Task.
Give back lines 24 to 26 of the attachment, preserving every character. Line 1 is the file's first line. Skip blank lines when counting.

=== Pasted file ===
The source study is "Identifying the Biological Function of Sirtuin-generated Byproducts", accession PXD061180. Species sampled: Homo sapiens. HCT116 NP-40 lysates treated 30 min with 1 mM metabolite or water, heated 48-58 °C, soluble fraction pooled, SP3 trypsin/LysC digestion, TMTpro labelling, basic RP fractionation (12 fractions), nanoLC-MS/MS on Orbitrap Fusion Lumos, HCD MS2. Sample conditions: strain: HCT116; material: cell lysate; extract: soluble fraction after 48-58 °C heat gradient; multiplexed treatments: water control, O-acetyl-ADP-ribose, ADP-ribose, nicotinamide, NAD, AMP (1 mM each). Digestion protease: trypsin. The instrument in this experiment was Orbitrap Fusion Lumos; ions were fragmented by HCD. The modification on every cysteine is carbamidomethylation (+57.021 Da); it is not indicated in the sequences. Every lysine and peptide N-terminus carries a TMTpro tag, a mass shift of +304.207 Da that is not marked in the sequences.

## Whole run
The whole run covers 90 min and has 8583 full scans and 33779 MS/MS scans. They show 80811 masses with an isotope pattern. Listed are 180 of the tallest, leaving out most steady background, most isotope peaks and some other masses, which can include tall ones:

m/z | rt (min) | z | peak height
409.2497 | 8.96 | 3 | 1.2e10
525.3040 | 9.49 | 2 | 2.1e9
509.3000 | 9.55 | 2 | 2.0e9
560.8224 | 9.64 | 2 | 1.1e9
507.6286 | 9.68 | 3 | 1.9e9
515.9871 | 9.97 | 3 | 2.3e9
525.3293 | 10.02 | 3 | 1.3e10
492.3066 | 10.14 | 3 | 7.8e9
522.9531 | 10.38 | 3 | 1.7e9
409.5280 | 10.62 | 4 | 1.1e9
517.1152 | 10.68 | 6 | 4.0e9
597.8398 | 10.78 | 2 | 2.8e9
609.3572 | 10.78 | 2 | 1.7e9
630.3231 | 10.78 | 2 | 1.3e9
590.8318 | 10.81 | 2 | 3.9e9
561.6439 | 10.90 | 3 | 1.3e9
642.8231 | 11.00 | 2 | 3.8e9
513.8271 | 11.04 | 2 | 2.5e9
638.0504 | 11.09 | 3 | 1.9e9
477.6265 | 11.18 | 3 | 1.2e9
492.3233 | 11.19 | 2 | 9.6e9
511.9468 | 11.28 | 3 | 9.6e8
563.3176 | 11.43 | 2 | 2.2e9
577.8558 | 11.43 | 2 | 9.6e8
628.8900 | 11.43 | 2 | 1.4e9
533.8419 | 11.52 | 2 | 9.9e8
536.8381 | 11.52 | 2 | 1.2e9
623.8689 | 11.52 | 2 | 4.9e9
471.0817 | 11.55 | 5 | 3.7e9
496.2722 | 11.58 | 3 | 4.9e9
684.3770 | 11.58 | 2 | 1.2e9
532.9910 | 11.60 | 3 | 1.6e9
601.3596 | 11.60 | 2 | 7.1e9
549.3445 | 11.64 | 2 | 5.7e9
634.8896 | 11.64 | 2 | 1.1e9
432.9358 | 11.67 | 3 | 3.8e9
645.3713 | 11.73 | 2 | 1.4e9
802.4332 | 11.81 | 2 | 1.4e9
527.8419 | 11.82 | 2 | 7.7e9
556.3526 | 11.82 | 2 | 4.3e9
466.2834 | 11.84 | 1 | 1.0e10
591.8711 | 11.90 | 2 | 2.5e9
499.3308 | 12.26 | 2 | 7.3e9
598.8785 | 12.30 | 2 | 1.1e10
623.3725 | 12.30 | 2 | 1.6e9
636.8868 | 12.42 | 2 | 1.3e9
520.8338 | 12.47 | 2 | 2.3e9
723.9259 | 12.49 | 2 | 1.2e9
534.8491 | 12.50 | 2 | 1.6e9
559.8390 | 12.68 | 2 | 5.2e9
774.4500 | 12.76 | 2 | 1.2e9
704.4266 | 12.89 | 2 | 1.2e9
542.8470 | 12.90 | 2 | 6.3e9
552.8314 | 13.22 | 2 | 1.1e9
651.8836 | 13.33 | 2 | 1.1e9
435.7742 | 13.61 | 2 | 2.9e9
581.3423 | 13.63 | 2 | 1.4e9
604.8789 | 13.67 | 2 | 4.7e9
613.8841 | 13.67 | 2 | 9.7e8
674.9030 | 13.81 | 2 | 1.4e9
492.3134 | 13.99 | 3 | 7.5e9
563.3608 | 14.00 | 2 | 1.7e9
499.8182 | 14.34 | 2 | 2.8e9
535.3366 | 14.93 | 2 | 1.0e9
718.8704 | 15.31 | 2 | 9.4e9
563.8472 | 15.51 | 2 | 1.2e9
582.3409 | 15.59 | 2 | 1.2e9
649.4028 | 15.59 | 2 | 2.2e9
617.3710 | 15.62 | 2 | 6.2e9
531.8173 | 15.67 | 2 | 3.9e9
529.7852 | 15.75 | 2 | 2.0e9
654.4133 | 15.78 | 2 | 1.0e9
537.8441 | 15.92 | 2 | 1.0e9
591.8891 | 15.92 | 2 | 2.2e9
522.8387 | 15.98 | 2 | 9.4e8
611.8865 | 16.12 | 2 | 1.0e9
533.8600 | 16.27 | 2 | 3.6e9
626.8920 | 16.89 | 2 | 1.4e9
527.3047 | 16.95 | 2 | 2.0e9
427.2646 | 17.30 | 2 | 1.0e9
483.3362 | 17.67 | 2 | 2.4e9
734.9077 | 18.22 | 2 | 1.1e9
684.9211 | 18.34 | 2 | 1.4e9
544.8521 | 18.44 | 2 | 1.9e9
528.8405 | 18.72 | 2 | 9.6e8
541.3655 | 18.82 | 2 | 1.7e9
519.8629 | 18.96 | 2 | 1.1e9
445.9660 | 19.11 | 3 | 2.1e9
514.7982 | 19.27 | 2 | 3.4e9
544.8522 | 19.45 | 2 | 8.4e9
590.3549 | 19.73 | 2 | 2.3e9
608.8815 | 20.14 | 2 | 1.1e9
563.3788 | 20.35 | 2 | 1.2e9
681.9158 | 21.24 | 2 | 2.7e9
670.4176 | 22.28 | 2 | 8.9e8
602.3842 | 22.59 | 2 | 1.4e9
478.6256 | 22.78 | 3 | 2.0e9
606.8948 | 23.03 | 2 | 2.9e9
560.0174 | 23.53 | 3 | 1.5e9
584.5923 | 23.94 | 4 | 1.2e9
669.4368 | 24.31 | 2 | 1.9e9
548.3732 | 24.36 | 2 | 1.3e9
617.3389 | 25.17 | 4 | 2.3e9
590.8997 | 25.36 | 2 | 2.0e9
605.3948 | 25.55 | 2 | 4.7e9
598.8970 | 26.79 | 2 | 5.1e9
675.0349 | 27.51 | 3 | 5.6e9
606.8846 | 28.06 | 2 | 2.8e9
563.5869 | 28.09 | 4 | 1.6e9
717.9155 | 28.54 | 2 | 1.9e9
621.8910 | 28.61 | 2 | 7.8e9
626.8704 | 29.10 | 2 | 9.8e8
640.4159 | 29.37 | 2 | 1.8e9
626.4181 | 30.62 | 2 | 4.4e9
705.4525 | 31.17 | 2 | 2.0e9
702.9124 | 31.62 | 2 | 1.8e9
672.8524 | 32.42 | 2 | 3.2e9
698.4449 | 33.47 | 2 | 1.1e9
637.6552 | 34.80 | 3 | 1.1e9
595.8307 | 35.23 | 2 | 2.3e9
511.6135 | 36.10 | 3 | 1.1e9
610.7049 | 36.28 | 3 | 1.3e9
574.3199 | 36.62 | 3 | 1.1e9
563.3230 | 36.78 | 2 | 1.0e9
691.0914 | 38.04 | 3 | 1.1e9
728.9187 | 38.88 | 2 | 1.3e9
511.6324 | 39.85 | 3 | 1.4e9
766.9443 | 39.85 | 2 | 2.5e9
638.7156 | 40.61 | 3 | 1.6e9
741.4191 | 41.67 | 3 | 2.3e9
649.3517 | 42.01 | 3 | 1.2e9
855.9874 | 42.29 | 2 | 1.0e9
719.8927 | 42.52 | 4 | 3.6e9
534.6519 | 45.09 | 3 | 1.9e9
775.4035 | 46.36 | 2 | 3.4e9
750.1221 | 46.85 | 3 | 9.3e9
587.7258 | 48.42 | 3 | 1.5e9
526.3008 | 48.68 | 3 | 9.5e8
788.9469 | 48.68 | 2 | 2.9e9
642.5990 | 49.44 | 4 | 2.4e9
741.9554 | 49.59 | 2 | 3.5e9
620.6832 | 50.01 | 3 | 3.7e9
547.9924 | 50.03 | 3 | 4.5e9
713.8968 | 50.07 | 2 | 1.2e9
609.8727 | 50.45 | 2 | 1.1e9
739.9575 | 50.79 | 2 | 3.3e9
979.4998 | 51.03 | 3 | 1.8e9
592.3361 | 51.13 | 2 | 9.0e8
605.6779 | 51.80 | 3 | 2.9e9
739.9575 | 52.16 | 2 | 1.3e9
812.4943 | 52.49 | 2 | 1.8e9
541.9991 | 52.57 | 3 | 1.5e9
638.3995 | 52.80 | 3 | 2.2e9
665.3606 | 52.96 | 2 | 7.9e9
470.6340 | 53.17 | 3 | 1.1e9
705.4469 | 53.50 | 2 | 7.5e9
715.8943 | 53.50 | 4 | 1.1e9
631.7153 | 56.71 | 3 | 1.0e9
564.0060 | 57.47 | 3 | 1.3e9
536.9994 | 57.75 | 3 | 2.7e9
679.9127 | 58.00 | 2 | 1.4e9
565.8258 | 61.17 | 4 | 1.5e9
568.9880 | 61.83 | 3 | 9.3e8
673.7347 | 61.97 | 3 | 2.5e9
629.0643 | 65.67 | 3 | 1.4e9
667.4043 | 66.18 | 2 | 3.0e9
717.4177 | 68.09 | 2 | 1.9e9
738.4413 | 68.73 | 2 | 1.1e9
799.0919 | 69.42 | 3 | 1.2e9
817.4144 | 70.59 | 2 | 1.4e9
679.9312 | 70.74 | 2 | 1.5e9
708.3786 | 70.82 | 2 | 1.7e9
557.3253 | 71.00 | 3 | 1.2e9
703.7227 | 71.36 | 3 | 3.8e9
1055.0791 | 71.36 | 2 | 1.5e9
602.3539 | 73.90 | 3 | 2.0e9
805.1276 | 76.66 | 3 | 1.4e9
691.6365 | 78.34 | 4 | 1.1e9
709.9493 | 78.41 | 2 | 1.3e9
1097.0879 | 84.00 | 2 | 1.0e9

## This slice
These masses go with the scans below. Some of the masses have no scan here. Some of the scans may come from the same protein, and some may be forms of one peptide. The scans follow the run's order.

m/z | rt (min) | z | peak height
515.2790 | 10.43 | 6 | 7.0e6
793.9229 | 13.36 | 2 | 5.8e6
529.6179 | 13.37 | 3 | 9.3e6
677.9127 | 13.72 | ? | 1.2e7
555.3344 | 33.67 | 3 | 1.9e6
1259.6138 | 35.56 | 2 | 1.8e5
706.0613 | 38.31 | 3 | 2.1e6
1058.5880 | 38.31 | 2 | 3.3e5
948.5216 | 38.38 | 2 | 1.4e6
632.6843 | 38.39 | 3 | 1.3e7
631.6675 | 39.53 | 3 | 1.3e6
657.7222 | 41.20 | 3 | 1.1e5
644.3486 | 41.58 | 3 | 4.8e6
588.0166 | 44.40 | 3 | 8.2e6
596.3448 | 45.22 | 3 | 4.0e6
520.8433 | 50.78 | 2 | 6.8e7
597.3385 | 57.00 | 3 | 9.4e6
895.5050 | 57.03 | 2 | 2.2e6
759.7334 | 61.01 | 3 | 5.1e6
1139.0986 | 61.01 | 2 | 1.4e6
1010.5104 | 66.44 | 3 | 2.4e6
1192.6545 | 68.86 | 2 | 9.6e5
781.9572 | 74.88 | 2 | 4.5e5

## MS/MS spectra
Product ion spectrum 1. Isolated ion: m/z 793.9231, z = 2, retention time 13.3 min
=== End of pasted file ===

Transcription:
477.6265 | 11.18 | 3 | 1.2e9
492.3233 | 11.19 | 2 | 9.6e9
511.9468 | 11.28 | 3 | 9.6e8